Anyone seen it yet? Went last night and enjoyed it. Some takeaways:
Forgotten how cool Karen O was/still is
It did seem that everything was great, then immediately went shit quite quickly.
For someone who is presented as meticulous and obsessed by the music, Julian Casablancas image seemed to be someone who really didn’t care all that much if they were successful or not.
Never, ever, hang about with Ryan Adams if you want your band to thrive. Presented as such a malign influence.
I need to revisit TV on the Radio’s stuff in more detail.
Where was ‘All my Friends’ at the end?
Yes, saw it a few months back. Was enjoyable (and also all felt like a long, looong time ago now!)
Without wishing to be THAT guy, it wasn’t a patch on the book which is excellent. I’m a real sucker for oral history books in general though, so think that’s why it really grabbed me - not just because I was at Uni around the time of all of these bands launching their careers.
The documentary based upon Lizzie Goodman’s book largely takes the same approach: interviews with the protagonists of the early 00s New York music scenes, thankfully devoid of the usual talking head commentators or journalists. The early part of the film is definitely the strongest and most interesting - showing how these young groups came together and played/worked/partied together, but the level of interest soon drops off once the likes of the Strokes are appearing on MTV and such. The amount of archival footage is very impressive and evocative, from early gigs by the Moldy Peaches and The Strokes, to clips of festivals where the crowd are all armed with disposable cameras. The film will be of particular interest to British music fans as a lot of the bands took early trips to the UK, when picking up coverage from the NME was a quicker way to break themselves in the US. This means that there are lots of gig and festival clips shown that will be familiar to viewers on this side of the Atlantic. The filmmakers (who previously made Shut Up And Play The Hits) clearly have a very affectionate relationship with James Murphy, as he is the one person who has the piss ripped out of him the most, via old photographs, interviews with David Holmes, Tim Goldsworthy and the man himself. It never gets too nasty, just cheeky, although maybe it should have pushed towards the former, given some of the fall out from DFA. The arguments between Julian Casablancas and Ryan Adams over Albert Hammond’s drug addition are featured but not really probed, although if they were, that might have given Adams more prominence than he deserves. There are wider faults though: the use of just interviews with those in the bands does mean that there is no wider attempt to place the whole scene and the bands in context (eg. why did these scenes erupt? Why did these bands in particular make it?). I know that this wasn’t the purpose of the documentary, but something did seem to be missing on that part. Also, Interpol just aren’t really interesting enough to feature so heavily. Whether you like their music or not, they’re definitely the weakest strand of the film. TV On The Radio aren’t in it enough, and the film would have also benefitted from hearing from the likes of Liars, Oneida, Les Savy Fav etc, rather than just offhand mentions.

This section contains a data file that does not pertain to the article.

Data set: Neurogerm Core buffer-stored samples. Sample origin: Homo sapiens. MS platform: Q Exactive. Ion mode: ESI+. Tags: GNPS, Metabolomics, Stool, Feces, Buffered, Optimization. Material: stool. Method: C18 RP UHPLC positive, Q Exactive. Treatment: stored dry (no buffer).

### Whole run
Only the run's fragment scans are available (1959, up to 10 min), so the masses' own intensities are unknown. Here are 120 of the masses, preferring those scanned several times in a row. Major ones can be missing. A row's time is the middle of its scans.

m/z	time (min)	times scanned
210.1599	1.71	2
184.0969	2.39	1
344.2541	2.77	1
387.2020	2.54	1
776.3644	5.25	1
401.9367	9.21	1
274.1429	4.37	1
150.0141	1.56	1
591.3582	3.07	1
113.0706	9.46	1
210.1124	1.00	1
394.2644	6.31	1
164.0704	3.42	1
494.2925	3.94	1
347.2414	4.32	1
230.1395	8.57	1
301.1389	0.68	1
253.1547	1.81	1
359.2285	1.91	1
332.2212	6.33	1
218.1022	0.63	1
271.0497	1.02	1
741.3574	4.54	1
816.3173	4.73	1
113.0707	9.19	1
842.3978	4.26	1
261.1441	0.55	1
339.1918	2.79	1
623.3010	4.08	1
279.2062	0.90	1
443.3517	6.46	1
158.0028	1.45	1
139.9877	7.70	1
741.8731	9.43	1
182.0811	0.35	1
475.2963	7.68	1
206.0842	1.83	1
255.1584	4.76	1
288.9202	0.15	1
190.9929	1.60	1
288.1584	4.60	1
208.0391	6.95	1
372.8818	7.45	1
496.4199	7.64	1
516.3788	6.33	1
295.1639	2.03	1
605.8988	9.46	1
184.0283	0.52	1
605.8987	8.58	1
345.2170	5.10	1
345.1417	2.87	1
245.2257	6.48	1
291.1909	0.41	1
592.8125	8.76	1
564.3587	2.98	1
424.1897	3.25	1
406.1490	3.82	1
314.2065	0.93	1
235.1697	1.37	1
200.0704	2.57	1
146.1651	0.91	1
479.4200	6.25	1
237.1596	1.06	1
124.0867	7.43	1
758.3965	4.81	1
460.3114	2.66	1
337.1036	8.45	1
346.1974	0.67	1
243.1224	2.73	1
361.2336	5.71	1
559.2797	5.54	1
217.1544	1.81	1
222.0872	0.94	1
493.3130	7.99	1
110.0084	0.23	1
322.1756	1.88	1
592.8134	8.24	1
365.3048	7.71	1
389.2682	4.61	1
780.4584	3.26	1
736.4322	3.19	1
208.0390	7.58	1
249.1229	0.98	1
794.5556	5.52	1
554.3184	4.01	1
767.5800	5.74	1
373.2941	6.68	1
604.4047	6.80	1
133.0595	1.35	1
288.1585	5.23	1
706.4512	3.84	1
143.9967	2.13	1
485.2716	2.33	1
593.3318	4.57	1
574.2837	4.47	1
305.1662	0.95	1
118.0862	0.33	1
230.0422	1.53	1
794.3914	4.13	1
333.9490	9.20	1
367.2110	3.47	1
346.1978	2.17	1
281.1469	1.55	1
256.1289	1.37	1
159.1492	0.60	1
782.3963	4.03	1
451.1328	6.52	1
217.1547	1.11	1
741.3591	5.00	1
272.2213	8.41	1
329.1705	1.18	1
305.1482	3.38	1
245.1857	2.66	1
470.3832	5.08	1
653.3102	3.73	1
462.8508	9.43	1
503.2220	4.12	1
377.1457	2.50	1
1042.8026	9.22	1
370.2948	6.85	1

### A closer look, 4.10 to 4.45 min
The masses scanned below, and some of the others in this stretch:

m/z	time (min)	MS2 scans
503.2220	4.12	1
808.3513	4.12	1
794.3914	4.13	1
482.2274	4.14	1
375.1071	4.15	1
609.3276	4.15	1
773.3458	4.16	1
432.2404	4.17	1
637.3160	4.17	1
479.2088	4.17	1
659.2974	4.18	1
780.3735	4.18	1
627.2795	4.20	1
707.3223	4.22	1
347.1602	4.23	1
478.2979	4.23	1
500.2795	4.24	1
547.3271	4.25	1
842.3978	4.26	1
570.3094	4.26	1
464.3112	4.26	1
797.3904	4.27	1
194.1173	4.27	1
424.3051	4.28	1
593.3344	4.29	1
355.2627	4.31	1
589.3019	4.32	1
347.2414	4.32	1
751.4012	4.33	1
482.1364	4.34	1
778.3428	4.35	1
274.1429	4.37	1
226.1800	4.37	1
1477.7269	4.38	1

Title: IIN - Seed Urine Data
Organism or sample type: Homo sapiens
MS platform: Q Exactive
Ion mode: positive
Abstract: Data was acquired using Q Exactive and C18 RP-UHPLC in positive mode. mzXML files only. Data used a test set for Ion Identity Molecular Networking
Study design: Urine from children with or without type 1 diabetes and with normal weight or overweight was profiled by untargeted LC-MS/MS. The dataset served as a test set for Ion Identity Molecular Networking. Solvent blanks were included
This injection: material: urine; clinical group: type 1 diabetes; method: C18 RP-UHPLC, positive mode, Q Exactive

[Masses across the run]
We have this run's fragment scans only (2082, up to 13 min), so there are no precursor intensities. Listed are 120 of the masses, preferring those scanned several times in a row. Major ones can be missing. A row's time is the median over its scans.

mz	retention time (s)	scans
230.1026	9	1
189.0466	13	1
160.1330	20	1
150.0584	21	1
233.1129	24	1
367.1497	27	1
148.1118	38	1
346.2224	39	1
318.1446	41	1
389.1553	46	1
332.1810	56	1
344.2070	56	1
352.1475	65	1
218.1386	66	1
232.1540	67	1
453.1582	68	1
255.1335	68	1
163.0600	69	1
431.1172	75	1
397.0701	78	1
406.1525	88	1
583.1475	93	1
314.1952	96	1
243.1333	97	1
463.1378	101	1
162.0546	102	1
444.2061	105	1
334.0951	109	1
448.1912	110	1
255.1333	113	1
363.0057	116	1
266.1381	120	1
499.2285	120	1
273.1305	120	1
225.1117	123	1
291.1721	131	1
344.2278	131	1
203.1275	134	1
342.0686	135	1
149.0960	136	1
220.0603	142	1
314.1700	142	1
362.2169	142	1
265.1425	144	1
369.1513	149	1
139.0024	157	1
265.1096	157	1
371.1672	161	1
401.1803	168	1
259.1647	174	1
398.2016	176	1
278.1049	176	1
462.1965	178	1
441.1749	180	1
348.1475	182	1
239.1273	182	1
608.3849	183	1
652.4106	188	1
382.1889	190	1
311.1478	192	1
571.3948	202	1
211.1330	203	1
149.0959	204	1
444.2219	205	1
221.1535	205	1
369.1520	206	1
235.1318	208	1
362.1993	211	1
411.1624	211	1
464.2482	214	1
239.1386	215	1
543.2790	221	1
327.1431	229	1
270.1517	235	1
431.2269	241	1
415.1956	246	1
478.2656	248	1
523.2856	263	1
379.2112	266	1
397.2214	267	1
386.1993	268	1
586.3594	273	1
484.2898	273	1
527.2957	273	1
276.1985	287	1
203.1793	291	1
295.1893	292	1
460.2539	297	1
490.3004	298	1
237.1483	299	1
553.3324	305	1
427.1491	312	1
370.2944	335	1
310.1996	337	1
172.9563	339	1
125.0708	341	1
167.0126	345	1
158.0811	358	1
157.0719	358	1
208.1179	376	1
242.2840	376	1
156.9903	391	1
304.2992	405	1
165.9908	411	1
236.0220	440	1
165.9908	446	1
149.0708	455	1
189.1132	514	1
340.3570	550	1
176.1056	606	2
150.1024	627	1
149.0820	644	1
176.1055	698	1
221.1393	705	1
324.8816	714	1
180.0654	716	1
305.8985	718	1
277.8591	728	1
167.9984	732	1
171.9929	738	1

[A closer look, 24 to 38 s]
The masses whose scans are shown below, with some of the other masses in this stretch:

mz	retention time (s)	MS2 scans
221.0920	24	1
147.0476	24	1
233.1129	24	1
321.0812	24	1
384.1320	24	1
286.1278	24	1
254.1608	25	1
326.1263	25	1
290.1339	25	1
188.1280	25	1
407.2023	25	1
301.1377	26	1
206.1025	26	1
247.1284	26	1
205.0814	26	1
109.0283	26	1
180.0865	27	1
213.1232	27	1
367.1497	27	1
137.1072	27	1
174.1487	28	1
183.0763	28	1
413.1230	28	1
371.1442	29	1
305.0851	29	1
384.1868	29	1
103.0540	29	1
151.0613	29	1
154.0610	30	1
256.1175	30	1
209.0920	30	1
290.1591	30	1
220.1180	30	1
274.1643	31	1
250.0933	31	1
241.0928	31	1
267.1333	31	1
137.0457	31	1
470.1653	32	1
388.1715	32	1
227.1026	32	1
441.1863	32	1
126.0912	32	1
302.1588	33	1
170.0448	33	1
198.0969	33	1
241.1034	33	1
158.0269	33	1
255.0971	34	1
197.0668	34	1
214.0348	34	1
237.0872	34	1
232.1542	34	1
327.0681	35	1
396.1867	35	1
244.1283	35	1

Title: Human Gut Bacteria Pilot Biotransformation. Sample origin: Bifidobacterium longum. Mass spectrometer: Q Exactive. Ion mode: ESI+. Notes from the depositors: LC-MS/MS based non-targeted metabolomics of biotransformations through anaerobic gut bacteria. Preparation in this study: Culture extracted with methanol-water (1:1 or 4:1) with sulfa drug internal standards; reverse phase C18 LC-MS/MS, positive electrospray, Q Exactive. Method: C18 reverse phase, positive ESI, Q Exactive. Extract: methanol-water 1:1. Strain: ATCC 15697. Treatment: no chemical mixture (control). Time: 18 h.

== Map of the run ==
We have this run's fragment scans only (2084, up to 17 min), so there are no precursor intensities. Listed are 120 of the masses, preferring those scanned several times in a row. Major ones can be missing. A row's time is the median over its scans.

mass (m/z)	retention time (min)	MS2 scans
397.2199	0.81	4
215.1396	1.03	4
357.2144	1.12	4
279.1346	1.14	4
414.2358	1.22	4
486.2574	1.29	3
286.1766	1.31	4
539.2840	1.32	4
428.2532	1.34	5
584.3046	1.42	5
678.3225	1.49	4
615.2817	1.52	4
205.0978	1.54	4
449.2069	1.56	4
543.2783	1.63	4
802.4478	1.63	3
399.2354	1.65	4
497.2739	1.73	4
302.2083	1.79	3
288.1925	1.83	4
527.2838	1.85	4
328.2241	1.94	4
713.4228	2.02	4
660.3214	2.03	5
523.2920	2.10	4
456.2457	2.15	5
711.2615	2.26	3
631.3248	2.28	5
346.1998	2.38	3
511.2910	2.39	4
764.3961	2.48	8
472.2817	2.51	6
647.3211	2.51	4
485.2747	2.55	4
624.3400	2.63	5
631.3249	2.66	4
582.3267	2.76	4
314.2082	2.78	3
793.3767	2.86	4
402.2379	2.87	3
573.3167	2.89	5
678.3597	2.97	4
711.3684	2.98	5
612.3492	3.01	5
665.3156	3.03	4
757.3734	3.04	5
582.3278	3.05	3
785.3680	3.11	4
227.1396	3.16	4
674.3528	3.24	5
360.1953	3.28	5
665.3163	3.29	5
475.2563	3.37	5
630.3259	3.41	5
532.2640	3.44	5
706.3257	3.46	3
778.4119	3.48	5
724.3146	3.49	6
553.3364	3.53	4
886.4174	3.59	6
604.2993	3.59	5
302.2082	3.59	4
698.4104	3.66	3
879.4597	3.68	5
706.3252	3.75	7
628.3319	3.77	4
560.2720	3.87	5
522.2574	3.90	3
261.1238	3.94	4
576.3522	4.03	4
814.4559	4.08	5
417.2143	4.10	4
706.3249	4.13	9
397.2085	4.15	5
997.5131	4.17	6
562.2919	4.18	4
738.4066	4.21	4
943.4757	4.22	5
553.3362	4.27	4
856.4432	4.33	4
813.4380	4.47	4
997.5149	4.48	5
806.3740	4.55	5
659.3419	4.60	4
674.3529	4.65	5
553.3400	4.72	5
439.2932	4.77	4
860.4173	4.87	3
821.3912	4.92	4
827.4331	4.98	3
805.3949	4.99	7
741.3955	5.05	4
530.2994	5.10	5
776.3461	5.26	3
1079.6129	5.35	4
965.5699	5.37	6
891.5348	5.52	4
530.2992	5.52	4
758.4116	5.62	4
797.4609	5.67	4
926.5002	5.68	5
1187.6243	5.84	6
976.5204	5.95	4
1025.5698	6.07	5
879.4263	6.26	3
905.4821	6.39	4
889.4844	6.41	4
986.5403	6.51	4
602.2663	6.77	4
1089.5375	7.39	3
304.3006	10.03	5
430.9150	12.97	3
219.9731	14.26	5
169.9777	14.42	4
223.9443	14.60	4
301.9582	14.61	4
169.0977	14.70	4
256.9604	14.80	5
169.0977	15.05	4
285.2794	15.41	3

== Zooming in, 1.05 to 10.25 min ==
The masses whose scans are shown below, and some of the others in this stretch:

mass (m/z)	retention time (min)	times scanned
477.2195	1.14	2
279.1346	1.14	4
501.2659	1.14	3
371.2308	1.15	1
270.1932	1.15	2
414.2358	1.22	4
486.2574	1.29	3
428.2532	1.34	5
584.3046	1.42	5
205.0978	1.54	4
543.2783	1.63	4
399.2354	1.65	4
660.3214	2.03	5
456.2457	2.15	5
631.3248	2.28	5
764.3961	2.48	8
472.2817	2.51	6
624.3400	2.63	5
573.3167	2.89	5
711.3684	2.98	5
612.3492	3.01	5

I got the book for Christmas the year it came out and read it within a couple of days. I’m also a sucker for the oral history format (Louder Than Hell is also a fun read and I inhaled a bunch of Studs Turkel during university).
Part of the fun is I was too young to go to gigs/understand the lyrics at the time but that era is how I got into music so I get the mix of cosy nostalgia and even cosier removed-embarrassment. I was a big Interpol mark as a teenager so all the reviews about them being weird in the movie makes me even more intrigued.
Might pick up and re-read the book next time I’m home too.
I don’t think that they’re weird in the movie - they just seem completely separate to the music scenes that the film covers, and they’re not really interesting enough to justify the amount of time devoted to them in it.
Don’t think The Strokes are anymore 'interesting 'as people than Interpol, it was a pretty standard story of success, drugs etc. I say that as someone who likes The Strokes. As a massive Interpol fan I loved seeing the archive footage ,and the funny story of them being booked for a nu-metal festival got a big laugh in our screening. Also the footage of Paul Banks looking dazed in the dusty street after 9/11 was pretty affecting.
Could easily make a whole film about Karen O, there were lots of issues skimmed over due to it being just a single film. I remember as a female fan how creepy the photographers could be if there was a woman in the band.
So it was a brief snapshot of a moment in time, with some fantastic archive footage that reminded me of my early twenties.
Yeah its quite fleeting and his story isn’t presented in a particularly flattering way. Still fuck him, obviously.
Film worked as a nice bit of nostalgia for a time when i would see those bands live but didn’t strike me as anyone involved being particularly interesting or worth analysing that deeply (except Karen maybe). Liked the brief clip of YYYs and TVOTR hanging out at the Camber ATP that YYYs curated.
Agree that it feels like another life time now, though.
Caveat here that I’ve only read the book and not seen the film but the impression I get is that every member of The Strokes would have wound up being rich and successful whatever they chose to do because they were from the right kinds of school/families. Perhaps it’s unfair but I’ve always thought part of his aloof DGAF attitude came from actually not having to GAF